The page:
Tuesday, September 14, 2010


What can I say about anticipation?
Well first of all it depends what you are anticipating.  Anticipation of a dreaded event or anxiously awaiting a special day may have similar physical and psychological symptoms. There may be the nervousness, the sleepless nights, appetite issues (both eating and not), and the unfocused energy, but ultimately dreaded anticipation and eager anticipation could not be more different.  Afterall the outcome is either rewarding or difficult.

This post is about the dreaded anticipation.  Knowing that a date is looming, one that you hoped would never come or one that marks an anniversary of a date you wish you could forget.  This type of anticipation produces its own neurosis and this summer has been filled with that type of anticipation for me.

I recently decided to leave my job (which I thoroughly enjoy) to complete my degree and pursue my Masters.  Something that my readers may think would or should be exciting, new and an anxiously awaited event.  Well reader, to my surprise it was anything but.  Announcing my decision to leave work and pursue my education was the first dreaded anticipation.  That one admittedly was short, the decision and the announcement were only a week apart but once the announcement was made fear set it, almost immediately.  Each day at work became a realization that I was even closer to my last day and that I would need to embrace a new endeavour, I was leaving something I understood and did well, this was a completely new lifestyle and my family was counting on me to be a success.
IN fact my family was putting their complete faith in me to succeed. This was not their idea, for me to return to school, I had to ask them to buy into this pursuit too.

Anticipation of my last day of work led to sleepless nights, nausea, heart burn, headaches, every physical symptom that can leave you feeling battered, bruised and doubting the initial decision to leave.  Every day I wanted to throw in the towel, continue on the road I had been travelling.  Stick with the job I was comfortable at, continue the role that I had started, knowing full well that this job would limit my future opportunities in my field.  Anticipation was overshadowing rational thinking.  Somedays it even took over for the rational side of my brain all together, leaving me bartering with myself to try to juggle a full time job, full time school, motherhood and a marriage, really who was I kidding?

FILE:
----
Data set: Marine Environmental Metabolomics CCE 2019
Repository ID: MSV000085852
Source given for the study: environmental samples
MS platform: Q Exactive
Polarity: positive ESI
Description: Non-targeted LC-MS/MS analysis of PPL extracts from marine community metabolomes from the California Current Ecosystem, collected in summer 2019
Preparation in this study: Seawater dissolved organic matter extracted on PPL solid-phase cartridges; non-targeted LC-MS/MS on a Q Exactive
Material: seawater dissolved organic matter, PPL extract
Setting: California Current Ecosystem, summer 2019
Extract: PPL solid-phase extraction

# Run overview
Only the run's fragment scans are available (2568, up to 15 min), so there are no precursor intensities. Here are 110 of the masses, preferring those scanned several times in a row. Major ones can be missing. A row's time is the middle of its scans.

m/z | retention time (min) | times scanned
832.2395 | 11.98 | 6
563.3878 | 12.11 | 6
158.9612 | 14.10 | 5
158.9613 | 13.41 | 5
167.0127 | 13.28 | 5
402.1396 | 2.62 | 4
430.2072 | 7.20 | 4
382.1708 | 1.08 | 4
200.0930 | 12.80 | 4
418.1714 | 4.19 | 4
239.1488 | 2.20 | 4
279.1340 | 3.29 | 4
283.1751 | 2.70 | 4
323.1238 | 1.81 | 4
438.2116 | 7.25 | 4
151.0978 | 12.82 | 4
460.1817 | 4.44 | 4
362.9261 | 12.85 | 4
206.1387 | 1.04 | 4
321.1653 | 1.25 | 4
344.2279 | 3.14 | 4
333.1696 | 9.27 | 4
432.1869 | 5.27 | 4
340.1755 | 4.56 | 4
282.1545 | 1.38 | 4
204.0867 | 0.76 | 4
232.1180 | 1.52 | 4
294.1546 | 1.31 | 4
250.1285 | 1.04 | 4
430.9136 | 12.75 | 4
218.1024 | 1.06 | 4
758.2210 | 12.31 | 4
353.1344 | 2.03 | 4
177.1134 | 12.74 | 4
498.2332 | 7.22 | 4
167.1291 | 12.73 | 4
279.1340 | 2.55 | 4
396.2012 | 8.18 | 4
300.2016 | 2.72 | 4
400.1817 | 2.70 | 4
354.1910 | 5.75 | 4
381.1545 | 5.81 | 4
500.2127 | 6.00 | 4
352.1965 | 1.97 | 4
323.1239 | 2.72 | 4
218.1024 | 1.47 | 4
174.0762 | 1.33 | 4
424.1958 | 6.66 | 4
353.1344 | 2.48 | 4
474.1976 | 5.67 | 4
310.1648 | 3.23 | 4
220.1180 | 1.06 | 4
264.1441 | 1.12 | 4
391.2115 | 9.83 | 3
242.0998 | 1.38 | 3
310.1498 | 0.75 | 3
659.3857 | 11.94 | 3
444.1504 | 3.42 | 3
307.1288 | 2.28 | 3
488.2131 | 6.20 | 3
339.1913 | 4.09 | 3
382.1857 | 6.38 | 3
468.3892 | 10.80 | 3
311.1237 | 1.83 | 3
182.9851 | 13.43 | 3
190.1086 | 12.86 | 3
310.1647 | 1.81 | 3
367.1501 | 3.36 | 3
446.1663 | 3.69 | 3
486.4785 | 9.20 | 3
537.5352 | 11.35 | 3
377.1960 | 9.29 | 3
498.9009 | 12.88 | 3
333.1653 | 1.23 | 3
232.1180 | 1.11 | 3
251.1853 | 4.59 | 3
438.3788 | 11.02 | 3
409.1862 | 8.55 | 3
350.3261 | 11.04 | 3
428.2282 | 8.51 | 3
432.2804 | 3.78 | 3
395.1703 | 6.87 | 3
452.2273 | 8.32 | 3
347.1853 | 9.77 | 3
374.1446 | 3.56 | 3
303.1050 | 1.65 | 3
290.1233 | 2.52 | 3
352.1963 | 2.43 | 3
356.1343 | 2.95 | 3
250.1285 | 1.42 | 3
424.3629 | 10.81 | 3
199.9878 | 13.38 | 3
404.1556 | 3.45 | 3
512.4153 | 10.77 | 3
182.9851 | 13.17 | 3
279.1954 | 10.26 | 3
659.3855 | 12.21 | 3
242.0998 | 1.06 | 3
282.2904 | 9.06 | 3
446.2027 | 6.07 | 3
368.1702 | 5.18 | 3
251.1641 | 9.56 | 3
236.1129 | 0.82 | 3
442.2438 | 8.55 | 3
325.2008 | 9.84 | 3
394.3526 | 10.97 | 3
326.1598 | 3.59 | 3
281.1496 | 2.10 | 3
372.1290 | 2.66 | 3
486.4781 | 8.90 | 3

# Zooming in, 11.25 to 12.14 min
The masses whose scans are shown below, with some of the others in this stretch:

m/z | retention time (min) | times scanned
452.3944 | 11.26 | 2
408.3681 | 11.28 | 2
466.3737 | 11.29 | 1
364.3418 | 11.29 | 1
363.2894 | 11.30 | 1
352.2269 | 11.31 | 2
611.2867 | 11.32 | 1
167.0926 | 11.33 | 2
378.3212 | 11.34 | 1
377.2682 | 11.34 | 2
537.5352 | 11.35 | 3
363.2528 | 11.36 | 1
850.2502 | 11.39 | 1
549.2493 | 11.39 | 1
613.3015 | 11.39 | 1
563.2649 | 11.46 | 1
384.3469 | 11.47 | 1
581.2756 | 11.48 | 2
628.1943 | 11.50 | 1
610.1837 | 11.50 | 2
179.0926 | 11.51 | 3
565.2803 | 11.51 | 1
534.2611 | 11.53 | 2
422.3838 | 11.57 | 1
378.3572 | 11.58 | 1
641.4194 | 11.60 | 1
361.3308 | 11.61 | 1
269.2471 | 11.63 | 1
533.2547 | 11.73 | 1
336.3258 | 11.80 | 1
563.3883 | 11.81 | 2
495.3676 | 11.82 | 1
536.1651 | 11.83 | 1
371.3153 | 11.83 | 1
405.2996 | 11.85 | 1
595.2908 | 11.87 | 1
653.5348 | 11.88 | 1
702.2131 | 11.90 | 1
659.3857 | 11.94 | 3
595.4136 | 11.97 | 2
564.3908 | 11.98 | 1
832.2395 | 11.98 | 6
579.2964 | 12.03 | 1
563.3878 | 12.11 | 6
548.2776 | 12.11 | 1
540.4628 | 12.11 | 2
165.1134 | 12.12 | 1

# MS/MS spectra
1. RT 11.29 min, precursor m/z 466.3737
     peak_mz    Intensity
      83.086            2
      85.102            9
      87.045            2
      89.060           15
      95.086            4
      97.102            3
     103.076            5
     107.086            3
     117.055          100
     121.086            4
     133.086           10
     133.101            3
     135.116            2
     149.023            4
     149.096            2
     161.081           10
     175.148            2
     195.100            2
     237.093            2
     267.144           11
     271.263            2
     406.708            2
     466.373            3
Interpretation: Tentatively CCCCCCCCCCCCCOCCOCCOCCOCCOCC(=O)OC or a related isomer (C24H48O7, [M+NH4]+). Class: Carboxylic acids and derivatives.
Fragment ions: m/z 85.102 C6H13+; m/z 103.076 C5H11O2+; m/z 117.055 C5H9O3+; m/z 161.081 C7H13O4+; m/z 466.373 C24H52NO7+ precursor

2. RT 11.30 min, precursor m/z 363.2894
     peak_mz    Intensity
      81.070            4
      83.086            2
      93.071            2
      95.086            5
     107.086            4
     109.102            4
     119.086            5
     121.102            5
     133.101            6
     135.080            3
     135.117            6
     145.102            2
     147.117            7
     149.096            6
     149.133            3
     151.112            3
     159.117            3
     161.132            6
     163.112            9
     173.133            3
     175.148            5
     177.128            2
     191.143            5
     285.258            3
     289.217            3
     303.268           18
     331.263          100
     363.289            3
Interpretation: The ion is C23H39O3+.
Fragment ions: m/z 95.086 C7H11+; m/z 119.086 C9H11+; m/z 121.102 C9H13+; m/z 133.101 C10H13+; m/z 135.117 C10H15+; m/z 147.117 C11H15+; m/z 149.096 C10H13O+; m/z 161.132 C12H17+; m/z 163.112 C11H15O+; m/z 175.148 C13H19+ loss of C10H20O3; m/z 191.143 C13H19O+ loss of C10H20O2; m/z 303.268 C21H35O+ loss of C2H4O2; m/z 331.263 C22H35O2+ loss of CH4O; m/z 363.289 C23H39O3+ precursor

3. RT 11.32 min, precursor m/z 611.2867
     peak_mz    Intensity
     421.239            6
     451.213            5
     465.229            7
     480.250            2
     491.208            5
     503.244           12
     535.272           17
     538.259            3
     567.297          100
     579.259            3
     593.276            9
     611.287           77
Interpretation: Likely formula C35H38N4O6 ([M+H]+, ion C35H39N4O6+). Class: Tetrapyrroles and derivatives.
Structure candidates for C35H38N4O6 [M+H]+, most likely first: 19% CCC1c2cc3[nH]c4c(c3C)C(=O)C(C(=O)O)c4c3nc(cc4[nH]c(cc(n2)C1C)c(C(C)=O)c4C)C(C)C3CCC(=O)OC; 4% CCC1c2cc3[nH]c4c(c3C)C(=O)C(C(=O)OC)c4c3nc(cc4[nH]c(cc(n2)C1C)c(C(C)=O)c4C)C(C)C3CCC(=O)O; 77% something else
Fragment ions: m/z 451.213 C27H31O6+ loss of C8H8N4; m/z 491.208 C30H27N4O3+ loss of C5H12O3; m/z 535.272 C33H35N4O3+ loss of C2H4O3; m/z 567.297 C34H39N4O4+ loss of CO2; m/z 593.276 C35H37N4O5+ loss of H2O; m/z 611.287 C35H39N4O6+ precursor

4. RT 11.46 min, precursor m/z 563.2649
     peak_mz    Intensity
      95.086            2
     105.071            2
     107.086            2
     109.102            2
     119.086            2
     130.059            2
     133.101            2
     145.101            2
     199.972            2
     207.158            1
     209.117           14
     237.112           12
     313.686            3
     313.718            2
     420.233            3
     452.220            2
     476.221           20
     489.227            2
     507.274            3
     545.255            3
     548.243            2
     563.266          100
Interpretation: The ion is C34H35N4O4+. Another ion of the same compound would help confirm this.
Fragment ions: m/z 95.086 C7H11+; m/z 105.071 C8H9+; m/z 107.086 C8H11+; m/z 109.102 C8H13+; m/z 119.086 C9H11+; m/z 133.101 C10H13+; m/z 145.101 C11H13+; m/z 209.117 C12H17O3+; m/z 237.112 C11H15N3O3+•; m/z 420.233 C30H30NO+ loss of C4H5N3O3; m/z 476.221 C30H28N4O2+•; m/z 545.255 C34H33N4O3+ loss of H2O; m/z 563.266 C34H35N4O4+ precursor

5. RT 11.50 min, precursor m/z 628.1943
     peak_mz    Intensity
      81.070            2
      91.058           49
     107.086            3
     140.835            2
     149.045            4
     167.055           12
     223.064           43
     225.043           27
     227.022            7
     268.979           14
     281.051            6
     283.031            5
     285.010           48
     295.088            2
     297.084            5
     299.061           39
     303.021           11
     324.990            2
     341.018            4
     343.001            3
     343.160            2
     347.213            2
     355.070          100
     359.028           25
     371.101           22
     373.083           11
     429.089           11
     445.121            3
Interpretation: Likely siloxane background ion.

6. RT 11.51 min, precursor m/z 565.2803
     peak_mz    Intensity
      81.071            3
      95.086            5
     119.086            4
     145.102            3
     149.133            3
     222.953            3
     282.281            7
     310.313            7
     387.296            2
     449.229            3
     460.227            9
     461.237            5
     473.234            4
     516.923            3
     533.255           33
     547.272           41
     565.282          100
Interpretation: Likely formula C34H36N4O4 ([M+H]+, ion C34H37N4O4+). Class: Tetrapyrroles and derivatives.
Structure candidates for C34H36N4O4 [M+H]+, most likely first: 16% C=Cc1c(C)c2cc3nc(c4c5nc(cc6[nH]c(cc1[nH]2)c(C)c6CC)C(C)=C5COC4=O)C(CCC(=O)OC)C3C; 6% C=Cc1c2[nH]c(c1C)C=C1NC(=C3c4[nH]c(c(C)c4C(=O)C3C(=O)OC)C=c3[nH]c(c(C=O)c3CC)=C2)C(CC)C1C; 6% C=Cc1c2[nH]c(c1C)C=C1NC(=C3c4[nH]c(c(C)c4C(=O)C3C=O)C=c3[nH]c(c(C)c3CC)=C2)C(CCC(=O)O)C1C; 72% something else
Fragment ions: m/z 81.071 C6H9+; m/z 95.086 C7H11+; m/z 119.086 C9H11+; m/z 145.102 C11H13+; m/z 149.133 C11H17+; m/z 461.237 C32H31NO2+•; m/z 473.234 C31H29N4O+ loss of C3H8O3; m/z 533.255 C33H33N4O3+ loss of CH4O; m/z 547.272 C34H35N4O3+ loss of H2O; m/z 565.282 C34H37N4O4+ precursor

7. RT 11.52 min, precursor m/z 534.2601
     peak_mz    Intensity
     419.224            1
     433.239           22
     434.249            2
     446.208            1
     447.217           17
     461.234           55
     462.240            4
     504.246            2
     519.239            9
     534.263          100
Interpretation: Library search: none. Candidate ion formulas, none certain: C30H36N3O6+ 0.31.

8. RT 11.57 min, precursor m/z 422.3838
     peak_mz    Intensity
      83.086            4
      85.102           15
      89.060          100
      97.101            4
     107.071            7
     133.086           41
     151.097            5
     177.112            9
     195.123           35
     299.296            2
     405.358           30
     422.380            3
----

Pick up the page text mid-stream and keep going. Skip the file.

As the last week of work approached I started with panic attacks, forseeing an unrealistic amount of expectations and workload looming on my desk.  Whether real or fictional I began to believe that the anxiety I was feeling could be alleviated if I just decided to stay.  I began to question my ability as a student, as a future social worker, even convincing myself that any education or ability that I had already obtained was all for not, because I could not do it.
And then the last day came.
I showed up to work at regular time, did my regular work, had regular conversations, maybe a couple of conversations were out of the ordinary because they were discussing my departure.  Ultimately though, my day was regular.  Nothing horrible happened.  I went home that night and everything about that day felt the same as the day before.
Actually that is not completely true, the day did have a couple of abnormal moments.  I felt some residual grief.  I think I said Flynn's name in reference to one of my other boys about four times. Maybe that was because this job had so much of Flynn's life invested in it and maybe I felt like a part of me was being left behind.  I did find it hard to concentrate on one thing for too long, my mind needed a break.  I could also feel my emotions closer to the surface ready to spring forth if given an opportunity.  It was all manageable though, I recognized that I needed to be patient with myself and allow for whatever my spirit needed that day and I got through it.

So the last dreaded anticipation surrounded the first day of school.  The big unknown, the thing that I have given up so much to pursue and complete.  That day was today.  It started with my dog having an accident in my bedroom at 6am in the morning and I could have taken that as a sign of a bad day to come but I got up and decided that it was a good time to start my daily workout.  I got that done before my boys were even out of bed.  I got them off to school and before I knew it I was late leaving the house and had to change my plans to get a coffee on the way to school.  Again considering that this was a dreaded day, it could have really put me in a foul mood, but I knew that I could do without until class was over and that I would feel much more confident if I was in class early.
I made it to class, with ten minutes to spare and when I looked around the classroom I realized that I did not look any different than my classmates, we were all nervously checking over our books, rearranging our pencils.  That is when I appreciated this minor journey in my bigger path.  I could do this, I could overcome the anxiety in anticipation and when I recognized that I began to appreciate that I had arrived.  I was a student and what a powerful and motivating feeling that left me with for the remainder of today.

Anticipation is a journey that is met so many times in grief.  Anticipation of a death, or of a milestone, like a birthday, due date, etc.  Anticipation is overwhelming around anniversaries, especially the first after the death.  I have always said that anticipation is often worse than the day and usually that is true but respecting the anticipation and honouring the emotions that follow can help in making the dreaded day what it needs to be for that person at that time.
Now I am anxiously awaiting my second day of school as a student.... for now.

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